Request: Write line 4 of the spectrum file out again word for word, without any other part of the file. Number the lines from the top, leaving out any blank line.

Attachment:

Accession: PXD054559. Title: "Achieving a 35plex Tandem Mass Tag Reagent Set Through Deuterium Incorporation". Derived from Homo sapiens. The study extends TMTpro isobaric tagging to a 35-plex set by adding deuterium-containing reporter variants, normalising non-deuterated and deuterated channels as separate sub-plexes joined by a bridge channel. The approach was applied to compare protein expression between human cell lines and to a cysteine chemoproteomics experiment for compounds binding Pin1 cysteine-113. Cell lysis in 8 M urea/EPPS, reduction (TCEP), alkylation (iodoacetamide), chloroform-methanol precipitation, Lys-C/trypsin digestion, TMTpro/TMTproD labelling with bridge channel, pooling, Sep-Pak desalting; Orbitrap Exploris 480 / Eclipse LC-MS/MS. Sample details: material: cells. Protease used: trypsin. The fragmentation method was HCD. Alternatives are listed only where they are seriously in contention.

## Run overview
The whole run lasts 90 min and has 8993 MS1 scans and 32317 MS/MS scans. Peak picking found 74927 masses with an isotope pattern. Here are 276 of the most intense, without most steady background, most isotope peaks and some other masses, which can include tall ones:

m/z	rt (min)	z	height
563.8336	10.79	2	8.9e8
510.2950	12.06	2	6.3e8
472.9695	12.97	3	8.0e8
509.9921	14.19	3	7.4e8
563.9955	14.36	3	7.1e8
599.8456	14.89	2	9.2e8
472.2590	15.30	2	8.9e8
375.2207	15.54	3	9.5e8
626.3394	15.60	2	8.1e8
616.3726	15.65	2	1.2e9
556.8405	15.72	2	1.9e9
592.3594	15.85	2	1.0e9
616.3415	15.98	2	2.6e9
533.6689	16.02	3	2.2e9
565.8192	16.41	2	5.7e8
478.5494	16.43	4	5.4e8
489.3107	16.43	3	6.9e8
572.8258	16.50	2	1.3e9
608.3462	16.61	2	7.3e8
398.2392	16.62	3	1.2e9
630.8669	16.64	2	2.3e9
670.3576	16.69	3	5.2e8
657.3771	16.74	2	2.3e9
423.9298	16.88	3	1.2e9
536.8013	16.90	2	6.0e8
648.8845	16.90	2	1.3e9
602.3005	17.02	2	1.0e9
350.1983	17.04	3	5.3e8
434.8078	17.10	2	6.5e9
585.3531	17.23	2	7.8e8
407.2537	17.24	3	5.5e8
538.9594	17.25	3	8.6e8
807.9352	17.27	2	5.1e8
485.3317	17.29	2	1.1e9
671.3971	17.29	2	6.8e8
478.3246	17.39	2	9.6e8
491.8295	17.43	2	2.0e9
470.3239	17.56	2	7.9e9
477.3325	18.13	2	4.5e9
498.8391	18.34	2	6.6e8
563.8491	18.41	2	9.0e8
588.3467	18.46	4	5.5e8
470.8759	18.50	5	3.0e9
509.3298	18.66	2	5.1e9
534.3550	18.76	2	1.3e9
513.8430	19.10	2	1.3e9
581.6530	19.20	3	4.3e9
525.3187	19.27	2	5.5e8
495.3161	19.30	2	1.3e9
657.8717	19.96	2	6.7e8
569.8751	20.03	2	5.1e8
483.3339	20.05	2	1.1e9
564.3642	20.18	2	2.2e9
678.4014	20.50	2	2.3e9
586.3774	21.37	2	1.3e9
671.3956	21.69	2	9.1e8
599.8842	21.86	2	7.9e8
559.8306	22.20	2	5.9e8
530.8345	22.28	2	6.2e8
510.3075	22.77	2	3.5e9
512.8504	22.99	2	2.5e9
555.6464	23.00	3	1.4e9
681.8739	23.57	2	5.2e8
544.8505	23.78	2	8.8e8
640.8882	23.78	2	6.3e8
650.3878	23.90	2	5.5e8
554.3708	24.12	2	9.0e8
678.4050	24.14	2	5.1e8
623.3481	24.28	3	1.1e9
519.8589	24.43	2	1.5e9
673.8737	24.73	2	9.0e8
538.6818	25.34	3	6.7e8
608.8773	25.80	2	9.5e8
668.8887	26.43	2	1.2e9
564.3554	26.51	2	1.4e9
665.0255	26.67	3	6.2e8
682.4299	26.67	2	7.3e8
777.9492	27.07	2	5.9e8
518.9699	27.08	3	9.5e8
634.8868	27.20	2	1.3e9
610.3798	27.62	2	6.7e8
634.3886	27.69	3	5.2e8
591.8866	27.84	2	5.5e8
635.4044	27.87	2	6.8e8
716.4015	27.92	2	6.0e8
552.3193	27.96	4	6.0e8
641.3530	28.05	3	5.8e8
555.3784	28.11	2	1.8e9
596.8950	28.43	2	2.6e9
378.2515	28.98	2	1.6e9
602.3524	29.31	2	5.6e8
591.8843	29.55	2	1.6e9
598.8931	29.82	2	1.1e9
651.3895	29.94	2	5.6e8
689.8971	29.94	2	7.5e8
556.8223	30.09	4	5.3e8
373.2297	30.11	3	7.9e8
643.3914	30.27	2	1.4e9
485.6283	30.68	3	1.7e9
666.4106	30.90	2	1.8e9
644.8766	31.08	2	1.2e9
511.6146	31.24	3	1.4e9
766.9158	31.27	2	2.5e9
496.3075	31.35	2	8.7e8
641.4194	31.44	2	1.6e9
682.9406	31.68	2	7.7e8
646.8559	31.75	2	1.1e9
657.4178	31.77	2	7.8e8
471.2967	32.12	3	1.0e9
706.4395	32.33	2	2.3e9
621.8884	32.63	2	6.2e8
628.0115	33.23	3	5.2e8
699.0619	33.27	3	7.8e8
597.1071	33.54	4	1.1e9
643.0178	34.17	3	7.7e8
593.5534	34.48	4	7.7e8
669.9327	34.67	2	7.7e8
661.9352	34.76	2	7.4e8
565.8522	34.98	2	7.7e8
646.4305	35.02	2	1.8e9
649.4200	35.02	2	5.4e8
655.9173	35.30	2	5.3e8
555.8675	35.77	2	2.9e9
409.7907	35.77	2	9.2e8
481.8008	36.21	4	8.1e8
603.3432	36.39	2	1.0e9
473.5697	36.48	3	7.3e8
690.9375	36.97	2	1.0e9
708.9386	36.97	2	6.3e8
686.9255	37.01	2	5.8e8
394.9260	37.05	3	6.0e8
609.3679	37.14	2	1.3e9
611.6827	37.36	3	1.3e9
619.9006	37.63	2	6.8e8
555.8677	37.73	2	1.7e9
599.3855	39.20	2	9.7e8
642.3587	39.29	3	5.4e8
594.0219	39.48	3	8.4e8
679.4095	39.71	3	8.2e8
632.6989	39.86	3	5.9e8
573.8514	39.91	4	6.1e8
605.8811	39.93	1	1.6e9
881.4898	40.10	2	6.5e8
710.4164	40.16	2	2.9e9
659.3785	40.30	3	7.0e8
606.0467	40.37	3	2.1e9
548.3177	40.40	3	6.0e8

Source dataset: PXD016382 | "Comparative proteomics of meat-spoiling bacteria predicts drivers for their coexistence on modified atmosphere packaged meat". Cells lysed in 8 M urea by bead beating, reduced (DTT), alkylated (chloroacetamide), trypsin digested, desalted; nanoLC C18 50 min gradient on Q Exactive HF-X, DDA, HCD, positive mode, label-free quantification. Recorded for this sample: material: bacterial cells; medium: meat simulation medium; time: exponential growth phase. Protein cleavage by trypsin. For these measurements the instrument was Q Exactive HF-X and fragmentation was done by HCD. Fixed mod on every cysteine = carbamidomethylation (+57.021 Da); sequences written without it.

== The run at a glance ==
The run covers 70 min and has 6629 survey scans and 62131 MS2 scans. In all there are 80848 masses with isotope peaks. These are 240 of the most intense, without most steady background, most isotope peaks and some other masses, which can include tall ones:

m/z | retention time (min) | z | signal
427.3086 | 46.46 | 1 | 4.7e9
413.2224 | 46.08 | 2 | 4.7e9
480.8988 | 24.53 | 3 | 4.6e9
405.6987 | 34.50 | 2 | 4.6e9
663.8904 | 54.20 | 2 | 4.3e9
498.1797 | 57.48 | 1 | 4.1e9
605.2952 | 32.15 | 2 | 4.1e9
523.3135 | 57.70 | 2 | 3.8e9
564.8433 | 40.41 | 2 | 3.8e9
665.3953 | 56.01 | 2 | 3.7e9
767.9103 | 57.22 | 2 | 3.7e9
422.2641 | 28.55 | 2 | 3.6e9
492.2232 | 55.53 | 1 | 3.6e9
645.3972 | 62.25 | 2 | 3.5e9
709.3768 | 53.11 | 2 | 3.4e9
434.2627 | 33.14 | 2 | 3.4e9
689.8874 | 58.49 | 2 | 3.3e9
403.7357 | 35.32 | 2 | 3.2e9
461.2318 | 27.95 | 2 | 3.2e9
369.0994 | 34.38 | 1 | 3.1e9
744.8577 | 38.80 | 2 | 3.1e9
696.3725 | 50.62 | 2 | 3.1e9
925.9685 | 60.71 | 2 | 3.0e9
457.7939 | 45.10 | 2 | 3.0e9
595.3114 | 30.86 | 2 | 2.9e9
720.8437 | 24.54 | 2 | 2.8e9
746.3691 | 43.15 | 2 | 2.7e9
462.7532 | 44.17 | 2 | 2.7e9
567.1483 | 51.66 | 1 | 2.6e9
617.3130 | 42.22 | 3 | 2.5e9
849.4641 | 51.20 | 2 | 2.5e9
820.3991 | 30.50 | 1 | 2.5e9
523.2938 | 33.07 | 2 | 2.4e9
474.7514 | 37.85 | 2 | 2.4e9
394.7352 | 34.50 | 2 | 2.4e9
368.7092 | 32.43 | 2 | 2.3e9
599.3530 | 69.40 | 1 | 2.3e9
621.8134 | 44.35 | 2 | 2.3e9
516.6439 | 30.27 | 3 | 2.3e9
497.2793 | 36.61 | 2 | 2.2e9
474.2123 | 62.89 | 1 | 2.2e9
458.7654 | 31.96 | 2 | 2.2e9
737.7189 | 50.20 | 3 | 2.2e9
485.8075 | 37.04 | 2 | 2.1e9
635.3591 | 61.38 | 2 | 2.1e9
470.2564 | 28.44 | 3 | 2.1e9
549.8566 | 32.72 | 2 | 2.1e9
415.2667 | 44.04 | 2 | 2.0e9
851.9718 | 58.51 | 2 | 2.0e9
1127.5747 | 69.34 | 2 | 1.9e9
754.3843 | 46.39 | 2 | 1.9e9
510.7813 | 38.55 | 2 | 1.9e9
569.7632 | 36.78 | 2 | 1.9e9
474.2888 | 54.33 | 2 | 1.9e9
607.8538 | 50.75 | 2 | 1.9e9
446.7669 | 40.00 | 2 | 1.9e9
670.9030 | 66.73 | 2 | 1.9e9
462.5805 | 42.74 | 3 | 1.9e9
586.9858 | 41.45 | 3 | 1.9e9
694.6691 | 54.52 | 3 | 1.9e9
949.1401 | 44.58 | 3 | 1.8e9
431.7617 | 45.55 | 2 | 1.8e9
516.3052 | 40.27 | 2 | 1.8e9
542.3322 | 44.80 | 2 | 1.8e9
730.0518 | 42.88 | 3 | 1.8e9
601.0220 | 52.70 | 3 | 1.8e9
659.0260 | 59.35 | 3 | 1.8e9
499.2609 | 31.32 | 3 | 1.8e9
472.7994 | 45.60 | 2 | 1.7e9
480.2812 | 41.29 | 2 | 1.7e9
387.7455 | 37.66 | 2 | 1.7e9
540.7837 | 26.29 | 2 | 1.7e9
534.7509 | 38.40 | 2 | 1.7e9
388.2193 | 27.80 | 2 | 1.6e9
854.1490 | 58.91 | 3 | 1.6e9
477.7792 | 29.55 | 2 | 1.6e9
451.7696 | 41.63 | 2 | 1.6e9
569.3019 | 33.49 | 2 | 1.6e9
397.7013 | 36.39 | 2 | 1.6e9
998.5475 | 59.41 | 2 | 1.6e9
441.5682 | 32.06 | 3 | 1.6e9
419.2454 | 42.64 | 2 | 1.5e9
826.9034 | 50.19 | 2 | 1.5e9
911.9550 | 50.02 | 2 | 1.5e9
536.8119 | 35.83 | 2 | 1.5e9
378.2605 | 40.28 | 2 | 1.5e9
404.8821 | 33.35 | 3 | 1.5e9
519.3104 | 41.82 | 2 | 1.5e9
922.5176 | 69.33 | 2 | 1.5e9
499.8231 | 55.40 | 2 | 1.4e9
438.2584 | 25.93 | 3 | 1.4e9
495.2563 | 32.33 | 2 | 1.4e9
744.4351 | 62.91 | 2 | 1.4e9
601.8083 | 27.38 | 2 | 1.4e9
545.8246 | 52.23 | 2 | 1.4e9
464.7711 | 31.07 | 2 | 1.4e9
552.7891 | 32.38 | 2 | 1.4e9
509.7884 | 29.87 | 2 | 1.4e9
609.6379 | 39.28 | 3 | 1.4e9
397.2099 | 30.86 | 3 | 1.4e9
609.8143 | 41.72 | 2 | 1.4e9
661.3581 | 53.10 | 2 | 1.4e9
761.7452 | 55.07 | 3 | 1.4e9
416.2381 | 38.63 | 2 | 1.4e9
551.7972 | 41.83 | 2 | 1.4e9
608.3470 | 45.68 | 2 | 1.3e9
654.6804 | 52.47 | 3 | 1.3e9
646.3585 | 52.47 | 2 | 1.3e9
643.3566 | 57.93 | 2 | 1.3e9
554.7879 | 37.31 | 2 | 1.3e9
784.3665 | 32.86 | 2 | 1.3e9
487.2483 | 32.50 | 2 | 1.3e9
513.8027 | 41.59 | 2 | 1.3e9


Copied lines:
m/z	rt (min)	z	height